White was the model for the character of Chef in the cartoon series South Park. He was offered the role , but declined: as a devout Christian, White was uncomfortable with South Park’s often irreverent humor. Isaac Hayes took the part instead.
Barry had also made a few appearances on The Simpsons, one of which involved the use of his deep bass voice played through speakers placed on the ground to attract snakes.
On September 20, 2004 Barry was honored when he was inducted into Dance Music Hall of Fame at a ceremony held in New York, for his outstanding achievement as an artist.
Love Unlimited & Love Unlimited Orchestra
- 1972: From a Girl’s Point of View We Give to You
- 1973: Under the Influence Of
- 1974: Rhapsody in White
- 1974: Together Brothers
- 1974: In Heat
- 1974: White Gold
- 1975: Music Maestro Please
- 1976: My Sweet Summer Suite
- 1977: He’s All I’ve Got
- 1978: My Musical Bouquet
- 1979: Super Movie Themes, just a little bit different
- 1979: Love Is Back
- 1981: Let ‘Em Dance!
- 1981: Welcome Aboard
- 1983: Rise
- 1973: I’ve Got So Much to Give
- 1973: Stone Gon’
- 1974: Can’t Get Enough
- 1975: Just Another Way to Say I Love You
- 1976: Let the Music Play
- 1976: Is This Whatcha Want?
- 1977: Barry White Sings for Someone You Love
- 1978: The Man
- 1979: The Message Is Love
- 1979: I Love to Sing the Songs I Sing
- 1980: Sheet Music
- 1981: Barry & Glodean
- 1981: Beware!
- 1982: Change
- 1983: Dedica Ted
- 1987: The Right Night & Barry White
- 1989: The Man Is Back!
- 1991: Put Me In Your Mix
- 1992: Just For You (20-Jahre-Edition mit 3 CD?s)
- 1994: The Icon Is Love
- 1999: The Ultimate Collection
- 1999: Staying Power
Also Appears On
- 1999: The Prodigy Presents The Dirtchamber Sessions Volume One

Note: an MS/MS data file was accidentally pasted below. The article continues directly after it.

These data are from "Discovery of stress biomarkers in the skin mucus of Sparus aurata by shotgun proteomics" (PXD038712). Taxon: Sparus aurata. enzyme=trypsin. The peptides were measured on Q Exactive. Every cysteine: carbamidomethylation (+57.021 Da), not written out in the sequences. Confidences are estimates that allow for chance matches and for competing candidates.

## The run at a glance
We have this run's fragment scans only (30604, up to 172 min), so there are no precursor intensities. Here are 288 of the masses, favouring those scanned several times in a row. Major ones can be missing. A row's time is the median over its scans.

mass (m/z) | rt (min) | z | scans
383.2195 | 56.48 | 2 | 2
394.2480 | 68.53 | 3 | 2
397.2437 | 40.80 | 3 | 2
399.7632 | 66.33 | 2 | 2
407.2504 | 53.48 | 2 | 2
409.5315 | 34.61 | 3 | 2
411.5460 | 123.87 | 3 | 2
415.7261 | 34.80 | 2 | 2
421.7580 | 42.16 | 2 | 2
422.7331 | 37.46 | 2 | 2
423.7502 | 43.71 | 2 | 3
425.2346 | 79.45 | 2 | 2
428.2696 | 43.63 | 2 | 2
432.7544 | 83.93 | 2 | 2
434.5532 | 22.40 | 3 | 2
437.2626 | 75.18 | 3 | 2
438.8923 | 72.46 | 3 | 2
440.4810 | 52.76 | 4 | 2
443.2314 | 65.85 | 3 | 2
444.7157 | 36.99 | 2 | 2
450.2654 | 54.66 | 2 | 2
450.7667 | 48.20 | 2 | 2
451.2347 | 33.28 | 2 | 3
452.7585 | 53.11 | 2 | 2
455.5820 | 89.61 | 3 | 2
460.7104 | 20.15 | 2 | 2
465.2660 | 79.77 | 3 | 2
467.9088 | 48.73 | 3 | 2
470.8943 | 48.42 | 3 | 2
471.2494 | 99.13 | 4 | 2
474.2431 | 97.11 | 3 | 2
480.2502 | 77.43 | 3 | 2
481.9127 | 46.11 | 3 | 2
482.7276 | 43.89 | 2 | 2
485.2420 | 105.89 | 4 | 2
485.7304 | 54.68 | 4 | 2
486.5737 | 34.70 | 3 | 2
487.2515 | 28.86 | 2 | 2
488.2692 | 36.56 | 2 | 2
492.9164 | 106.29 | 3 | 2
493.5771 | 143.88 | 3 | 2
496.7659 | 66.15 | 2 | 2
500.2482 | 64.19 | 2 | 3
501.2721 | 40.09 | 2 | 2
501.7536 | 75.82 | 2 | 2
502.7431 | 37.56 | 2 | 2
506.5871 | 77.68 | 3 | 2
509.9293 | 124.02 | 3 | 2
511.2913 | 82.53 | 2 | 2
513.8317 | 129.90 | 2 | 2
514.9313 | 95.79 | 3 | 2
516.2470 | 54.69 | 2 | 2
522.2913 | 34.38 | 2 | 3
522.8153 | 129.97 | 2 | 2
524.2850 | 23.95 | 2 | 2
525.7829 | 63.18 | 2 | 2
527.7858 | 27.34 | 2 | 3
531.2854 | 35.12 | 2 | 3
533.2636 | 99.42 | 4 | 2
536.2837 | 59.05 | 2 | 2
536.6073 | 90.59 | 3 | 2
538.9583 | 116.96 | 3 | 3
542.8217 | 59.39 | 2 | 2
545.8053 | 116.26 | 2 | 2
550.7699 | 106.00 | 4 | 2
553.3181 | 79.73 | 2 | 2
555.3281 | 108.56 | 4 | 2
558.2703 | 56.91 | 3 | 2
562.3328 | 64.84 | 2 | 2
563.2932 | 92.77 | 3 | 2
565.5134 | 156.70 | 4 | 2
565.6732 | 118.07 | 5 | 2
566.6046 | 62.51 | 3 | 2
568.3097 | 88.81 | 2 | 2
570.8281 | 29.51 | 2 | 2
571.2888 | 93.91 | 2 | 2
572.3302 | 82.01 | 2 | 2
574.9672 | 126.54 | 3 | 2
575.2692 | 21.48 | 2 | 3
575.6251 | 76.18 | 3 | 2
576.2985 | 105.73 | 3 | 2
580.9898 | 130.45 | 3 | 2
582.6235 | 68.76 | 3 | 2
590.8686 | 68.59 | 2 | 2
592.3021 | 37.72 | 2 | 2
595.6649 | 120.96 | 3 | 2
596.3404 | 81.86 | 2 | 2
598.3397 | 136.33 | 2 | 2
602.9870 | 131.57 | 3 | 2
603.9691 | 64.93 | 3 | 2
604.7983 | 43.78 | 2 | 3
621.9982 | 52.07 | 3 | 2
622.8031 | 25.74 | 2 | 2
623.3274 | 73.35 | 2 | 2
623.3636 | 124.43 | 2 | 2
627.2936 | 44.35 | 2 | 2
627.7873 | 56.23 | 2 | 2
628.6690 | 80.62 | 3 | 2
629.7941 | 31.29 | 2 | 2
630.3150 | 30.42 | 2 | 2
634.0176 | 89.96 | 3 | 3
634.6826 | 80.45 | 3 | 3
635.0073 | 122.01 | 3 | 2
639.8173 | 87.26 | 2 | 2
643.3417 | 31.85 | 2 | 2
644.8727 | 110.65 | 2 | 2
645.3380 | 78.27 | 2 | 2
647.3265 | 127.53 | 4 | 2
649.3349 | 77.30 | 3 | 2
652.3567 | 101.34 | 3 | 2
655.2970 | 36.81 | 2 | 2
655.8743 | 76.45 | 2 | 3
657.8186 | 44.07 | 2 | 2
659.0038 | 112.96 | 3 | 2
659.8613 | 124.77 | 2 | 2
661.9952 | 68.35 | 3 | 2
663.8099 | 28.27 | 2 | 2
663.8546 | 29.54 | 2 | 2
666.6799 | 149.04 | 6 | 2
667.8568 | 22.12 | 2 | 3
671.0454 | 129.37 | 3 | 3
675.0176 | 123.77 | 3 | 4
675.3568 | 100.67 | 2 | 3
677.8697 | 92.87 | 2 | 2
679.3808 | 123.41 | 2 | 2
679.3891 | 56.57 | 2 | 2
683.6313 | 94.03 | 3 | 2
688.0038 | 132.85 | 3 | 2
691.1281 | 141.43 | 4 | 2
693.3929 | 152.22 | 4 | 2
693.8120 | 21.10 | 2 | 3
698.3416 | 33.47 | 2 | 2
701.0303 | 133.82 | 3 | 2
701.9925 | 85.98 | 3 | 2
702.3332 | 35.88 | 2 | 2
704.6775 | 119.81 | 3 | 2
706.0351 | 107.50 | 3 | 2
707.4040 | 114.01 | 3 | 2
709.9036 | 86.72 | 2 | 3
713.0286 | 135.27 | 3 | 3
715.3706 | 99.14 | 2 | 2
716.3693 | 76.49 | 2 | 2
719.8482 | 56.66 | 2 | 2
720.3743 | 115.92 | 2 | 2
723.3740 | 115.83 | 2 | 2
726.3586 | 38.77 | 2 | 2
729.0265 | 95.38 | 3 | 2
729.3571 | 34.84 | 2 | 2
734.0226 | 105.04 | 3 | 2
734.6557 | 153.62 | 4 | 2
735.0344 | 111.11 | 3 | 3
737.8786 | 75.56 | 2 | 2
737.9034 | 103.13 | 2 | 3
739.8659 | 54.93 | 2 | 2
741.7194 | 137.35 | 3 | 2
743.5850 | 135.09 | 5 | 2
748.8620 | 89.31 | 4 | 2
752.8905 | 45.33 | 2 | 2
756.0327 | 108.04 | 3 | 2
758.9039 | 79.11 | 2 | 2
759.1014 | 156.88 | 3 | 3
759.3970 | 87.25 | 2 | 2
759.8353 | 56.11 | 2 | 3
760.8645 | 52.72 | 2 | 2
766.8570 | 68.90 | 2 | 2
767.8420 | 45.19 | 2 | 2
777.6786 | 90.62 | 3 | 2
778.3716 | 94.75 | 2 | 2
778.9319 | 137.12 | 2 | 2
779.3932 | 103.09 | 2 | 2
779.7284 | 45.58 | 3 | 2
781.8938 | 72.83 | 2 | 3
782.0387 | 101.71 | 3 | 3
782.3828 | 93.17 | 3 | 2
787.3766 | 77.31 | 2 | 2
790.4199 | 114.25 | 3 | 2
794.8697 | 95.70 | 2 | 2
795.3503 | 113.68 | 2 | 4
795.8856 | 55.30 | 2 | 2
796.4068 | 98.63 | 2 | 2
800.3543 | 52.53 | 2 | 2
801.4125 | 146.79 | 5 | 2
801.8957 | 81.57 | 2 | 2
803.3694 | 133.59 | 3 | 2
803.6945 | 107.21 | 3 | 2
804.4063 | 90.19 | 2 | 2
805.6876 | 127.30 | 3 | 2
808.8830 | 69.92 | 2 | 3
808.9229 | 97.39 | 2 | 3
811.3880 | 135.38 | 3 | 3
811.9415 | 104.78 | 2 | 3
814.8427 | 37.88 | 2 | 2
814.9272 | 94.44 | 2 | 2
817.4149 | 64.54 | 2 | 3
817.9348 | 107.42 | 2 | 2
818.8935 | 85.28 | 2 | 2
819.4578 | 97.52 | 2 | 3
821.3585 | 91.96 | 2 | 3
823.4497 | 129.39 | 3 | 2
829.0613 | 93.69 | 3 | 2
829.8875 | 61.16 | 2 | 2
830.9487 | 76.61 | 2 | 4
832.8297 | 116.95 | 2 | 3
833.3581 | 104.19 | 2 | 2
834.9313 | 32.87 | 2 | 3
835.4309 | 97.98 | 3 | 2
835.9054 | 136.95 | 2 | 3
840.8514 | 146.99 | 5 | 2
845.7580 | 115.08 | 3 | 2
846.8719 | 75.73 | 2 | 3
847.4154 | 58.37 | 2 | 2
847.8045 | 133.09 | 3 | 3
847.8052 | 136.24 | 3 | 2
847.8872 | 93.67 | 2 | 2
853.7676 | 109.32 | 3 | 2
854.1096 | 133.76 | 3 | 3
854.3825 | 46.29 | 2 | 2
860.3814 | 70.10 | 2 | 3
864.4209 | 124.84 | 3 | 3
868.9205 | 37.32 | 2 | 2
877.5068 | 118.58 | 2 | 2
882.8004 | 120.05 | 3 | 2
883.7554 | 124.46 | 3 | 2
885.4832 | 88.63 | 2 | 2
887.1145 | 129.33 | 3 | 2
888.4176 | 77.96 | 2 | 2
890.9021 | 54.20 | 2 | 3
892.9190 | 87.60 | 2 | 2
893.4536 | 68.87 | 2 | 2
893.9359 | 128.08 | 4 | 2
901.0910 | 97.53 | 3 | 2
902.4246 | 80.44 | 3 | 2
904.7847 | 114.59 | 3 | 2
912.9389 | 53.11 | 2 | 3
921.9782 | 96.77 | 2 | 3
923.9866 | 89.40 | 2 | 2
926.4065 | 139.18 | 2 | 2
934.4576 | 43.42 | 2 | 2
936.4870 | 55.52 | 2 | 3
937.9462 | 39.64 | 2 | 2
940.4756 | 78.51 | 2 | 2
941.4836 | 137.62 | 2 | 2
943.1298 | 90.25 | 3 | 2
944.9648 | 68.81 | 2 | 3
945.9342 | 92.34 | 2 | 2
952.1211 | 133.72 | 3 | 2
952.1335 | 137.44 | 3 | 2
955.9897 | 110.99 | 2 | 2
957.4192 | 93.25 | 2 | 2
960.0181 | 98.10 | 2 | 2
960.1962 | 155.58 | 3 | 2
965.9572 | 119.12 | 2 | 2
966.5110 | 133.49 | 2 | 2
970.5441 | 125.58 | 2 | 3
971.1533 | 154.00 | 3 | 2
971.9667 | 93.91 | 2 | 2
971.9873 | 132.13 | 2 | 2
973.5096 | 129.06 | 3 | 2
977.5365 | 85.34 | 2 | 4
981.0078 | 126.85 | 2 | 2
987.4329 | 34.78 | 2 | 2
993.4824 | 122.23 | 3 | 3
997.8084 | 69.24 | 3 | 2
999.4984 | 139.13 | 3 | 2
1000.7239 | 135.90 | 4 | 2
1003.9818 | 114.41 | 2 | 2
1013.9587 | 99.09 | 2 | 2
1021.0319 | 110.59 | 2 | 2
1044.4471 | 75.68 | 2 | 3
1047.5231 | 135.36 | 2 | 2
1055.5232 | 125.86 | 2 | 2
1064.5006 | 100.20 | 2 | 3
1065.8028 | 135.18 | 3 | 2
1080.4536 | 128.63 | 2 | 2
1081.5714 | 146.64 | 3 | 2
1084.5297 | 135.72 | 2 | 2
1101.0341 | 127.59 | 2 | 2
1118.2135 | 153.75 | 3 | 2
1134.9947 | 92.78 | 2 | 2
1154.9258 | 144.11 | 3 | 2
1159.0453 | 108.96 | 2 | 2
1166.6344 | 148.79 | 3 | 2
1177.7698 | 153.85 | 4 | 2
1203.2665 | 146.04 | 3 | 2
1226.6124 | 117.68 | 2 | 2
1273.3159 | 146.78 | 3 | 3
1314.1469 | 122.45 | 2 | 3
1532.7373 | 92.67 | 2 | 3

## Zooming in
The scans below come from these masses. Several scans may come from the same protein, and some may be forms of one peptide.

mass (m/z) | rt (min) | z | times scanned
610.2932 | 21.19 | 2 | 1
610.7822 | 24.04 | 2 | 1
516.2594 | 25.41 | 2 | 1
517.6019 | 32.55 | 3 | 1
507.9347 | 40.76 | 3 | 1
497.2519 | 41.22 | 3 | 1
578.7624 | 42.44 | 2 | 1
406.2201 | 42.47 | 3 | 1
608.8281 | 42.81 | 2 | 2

- 1999-Current: Ed, Edd n Eddy (he doesn’t really appear, he’s just one of Eddy’s retro records)
Singles and US chart placings
- 1972 “Walkin’ In the Rain With the One I Love (#14 US)
- 1973 “It May Be Winter Outside (But In My Heart It’s Spring) (#83 US)
- 1974 “Under the Influence Of Love” (#76 US)
- 1975 “I Belong To You (#27 US)
Love Unlimited Orchestra
- 1974 “Love’s Theme” (#1 US)
- 1974 “Rhapsody In White” (#63 US)
- 1975 “Satin Soul” (#22 US, #11 Dance)
- 1976 “My Sweet Summer Suite” (#48 US) / “Brazillian Love Song” (#1 Dance – charted as double-sided hit on dance chart)
- 1977 “Theme From King Kong” (#68 US, #7 Dance)
- 1981 “Welcome Aboard” (#59 Dance)
- 1973 “I’m Gonna Love You Just a Little More Baby” (#3 US)
- 1973 “I’ve Got So Much Love To Give” (#32 US)
- 1974 “Never, Never Gonna Give You Up” (#7 US)
- 1974 “Honey Please, Can’t Ya See” (#44 US)
- 1974 “Can’t Get Enough Of Your Love Babe” (#1 US)
- 1975 “You’re the First, the Last, My Everything” (#2 US, #2 Dance)
- 1975 “What Am I Gonna Do With You” (#8 US)
- 1975 “I’ll Do For You Anything You Want Me To” (#40 US)
- 1976 “Let the Music Play” (#32 US)
- 1976 “Baby, We Better Try To Get It Together” (#92 US)
- 1977 “I’m Qualified To Satisfy You” (#30 Dance)
- 1977 “It’s Ecstasy When You Lay Down Next To Me” (#4 US, #5 Dance)
- 1978 “Oh What a Night For Dancing” (#24 US)
- 1978 “Your Sweetness Is My Weakness” (#60 US, #16 Dance)
- 1990 “The Secret Garden (Sweet Seduction Suite)” (Quincy Jones with Al B. Sure!, James Ingram, El DeBarge and Barry White) (#31 US)
- 1994 “Practice What You Preach” (#18 US)
- 1995 “Come On” (#87 US)
- 1996 “Slow Jams” (Quincy Jones featuring Babyface, Tamia, Portrait and Barry White) (#68 US)